When the Chips Are Down

The Economist, June 23, 2012

Central banks:

When the chips are down

Frankfurt–The European Central Bank has unlimited firepower and limited inclination to use it.  The first of two articles on central banks explains the ECB’s thinking.  

“In 2008 and 2009, policymakers impressed markets with decisive action. Central banks moved swiftly to slash interest rates and extend liquidity, beefing up balance-sheets in the process.  Governments launched big stimulus programmes.  The G20 meeetings were a signal of a concerted determination to act.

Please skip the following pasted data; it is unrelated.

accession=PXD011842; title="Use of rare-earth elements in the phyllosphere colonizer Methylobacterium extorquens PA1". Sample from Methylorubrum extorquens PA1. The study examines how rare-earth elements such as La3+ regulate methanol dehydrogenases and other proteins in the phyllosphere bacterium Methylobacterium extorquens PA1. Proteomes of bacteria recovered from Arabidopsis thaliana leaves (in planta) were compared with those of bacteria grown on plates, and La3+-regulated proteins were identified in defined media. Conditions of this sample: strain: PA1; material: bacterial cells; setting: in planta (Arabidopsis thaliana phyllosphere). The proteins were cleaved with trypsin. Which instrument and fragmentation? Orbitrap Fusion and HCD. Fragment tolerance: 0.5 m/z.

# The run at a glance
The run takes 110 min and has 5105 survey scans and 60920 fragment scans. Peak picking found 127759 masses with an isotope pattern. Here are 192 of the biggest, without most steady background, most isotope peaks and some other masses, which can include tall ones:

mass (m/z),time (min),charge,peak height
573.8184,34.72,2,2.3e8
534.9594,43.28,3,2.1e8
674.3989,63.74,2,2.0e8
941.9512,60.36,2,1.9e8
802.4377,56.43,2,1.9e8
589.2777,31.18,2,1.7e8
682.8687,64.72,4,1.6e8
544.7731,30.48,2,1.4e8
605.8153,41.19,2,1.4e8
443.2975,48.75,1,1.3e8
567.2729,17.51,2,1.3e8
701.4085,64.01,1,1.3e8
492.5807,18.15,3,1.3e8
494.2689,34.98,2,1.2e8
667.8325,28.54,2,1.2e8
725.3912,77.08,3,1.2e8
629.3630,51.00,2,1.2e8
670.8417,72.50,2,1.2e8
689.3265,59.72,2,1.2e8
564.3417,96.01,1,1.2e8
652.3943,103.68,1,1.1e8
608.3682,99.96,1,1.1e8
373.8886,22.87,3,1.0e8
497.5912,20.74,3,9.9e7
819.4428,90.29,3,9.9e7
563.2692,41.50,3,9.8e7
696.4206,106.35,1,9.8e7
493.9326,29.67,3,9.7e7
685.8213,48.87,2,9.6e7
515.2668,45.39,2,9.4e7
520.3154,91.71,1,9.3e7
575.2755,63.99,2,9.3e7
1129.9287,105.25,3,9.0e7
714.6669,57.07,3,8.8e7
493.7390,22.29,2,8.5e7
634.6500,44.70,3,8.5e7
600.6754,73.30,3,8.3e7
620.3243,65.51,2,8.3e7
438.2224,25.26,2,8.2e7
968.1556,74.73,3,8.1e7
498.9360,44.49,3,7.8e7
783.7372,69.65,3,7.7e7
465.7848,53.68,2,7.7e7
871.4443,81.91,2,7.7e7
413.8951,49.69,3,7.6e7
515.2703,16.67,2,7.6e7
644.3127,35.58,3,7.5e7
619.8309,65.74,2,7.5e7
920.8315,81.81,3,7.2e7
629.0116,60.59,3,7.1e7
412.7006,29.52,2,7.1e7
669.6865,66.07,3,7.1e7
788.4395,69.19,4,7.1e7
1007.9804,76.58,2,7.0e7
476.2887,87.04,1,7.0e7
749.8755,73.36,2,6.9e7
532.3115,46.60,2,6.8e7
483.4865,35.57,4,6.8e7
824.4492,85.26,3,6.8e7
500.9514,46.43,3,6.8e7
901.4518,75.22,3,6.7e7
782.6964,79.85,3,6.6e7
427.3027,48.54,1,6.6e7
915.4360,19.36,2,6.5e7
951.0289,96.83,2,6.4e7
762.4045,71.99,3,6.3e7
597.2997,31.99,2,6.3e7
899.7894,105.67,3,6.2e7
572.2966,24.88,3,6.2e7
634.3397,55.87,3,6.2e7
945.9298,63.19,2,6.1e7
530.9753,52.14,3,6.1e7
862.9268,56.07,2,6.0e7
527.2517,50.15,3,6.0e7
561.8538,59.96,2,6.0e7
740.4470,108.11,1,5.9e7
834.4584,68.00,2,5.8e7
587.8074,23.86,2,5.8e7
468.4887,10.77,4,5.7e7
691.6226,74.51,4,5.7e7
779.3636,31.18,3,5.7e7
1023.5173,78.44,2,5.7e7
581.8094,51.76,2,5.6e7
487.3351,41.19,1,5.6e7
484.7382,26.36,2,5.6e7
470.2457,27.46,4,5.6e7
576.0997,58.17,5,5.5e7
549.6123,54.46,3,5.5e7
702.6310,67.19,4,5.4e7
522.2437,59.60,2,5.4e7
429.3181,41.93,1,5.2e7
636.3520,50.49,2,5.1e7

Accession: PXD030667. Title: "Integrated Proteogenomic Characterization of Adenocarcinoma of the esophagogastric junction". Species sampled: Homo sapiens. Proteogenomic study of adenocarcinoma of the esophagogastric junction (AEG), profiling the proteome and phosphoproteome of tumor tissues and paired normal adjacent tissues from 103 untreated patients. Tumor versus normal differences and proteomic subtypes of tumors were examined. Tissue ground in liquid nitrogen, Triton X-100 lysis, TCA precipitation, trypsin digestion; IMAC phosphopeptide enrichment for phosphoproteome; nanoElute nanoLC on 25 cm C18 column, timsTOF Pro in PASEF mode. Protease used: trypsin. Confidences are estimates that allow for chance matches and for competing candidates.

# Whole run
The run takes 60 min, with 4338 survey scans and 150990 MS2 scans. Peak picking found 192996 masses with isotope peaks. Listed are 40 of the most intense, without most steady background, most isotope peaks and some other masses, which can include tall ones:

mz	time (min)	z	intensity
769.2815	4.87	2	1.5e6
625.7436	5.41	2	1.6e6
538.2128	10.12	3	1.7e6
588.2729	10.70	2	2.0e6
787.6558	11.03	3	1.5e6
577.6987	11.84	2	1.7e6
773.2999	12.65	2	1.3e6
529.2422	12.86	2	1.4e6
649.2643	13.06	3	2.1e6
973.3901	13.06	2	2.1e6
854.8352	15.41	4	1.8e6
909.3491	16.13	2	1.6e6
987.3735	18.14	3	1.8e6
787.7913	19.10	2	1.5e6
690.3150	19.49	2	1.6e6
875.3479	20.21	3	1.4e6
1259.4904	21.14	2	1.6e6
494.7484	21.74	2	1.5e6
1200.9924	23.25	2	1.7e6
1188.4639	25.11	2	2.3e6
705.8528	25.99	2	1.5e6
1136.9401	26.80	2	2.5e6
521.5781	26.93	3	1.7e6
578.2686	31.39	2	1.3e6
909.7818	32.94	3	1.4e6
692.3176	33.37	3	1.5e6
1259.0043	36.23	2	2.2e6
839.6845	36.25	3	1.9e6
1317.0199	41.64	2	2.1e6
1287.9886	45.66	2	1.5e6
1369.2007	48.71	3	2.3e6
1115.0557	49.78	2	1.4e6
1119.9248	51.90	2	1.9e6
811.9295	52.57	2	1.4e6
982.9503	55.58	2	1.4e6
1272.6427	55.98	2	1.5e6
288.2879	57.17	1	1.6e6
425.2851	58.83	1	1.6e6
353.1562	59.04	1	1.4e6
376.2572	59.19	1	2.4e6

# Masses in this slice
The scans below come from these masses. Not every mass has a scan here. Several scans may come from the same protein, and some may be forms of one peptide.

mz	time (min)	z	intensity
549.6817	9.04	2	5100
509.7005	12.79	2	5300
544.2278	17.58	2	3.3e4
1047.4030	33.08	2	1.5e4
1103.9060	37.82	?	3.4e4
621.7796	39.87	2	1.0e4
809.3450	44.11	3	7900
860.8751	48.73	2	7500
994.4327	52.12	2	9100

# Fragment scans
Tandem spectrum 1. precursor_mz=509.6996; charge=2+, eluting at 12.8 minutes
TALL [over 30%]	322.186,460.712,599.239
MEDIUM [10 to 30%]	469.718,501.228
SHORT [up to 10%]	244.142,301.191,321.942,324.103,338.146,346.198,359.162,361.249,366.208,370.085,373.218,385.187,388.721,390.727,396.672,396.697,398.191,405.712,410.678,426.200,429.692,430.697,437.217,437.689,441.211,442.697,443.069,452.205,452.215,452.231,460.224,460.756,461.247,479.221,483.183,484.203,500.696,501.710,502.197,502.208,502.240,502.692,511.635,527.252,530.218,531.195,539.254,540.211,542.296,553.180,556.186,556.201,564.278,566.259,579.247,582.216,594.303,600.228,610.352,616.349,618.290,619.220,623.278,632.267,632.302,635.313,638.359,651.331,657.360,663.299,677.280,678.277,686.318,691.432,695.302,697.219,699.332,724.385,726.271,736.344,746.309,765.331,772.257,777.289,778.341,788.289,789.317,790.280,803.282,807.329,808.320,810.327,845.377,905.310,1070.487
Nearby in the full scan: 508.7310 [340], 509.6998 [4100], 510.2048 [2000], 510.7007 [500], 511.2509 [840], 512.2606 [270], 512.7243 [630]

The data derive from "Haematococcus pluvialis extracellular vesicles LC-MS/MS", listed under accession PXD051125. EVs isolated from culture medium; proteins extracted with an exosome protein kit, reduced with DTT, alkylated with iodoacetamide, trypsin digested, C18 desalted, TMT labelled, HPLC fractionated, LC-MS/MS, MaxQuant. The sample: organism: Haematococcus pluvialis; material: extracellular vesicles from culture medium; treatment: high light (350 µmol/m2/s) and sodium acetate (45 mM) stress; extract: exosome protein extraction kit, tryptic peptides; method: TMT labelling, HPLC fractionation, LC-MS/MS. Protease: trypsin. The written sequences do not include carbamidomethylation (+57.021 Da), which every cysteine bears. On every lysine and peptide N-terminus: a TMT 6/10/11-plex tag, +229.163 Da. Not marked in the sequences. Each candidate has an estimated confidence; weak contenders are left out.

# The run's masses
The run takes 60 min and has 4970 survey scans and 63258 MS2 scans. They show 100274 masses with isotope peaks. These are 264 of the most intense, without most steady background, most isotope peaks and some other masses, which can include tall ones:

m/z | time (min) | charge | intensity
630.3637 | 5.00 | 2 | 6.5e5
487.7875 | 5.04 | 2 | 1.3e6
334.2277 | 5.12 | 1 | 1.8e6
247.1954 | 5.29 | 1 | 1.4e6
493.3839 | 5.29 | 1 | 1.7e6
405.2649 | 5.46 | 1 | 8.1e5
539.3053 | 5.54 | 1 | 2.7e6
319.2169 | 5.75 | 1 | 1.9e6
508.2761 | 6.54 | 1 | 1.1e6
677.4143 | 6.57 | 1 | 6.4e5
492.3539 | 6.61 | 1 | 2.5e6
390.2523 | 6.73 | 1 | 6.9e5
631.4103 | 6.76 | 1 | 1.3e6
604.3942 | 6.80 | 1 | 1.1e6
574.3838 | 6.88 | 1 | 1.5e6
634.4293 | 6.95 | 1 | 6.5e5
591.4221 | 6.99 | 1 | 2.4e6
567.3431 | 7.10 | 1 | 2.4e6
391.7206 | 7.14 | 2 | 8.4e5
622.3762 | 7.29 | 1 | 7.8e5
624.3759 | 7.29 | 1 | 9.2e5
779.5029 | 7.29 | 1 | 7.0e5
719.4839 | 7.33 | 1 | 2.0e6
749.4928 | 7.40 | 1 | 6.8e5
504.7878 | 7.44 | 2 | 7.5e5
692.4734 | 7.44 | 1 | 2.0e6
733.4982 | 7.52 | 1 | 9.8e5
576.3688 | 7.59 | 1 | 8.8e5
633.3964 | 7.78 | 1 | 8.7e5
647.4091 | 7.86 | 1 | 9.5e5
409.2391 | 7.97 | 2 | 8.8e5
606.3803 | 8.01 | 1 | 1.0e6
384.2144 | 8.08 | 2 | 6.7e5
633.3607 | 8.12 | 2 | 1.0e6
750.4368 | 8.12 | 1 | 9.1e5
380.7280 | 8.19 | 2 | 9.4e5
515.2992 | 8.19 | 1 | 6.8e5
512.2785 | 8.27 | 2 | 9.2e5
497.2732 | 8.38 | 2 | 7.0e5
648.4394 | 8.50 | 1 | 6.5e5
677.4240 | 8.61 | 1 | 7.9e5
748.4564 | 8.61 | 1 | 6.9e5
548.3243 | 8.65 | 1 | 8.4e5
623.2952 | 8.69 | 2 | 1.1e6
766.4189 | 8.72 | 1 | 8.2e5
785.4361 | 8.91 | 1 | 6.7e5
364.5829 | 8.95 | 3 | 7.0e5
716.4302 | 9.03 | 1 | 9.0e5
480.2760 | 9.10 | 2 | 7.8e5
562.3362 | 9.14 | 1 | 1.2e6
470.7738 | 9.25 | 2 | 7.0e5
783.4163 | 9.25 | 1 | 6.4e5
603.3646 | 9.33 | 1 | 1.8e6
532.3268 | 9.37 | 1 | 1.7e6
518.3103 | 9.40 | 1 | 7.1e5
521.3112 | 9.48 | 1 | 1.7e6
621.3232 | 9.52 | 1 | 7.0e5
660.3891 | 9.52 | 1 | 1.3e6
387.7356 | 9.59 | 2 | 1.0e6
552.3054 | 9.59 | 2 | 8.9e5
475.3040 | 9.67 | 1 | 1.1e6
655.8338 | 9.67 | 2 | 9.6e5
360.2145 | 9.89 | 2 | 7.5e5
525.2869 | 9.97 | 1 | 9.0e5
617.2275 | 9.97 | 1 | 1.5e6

Things are different now.  At this week’s G20 summit in Mexico, more fingers were pointed than backs slapped.  Many governments are intent on tightening policy, not loosening it…  But, maddeningly, the institution that needs to do most–the European Central Bank–is hanging back even as the pressure on countries like Spain, whose sovereign-bond yields rose to euro-era highs this week, intensifies.” 

Gambling uses chips and so, apparently, do banks, but it depends how one plays them, and if they play them, or hold them back, waiting…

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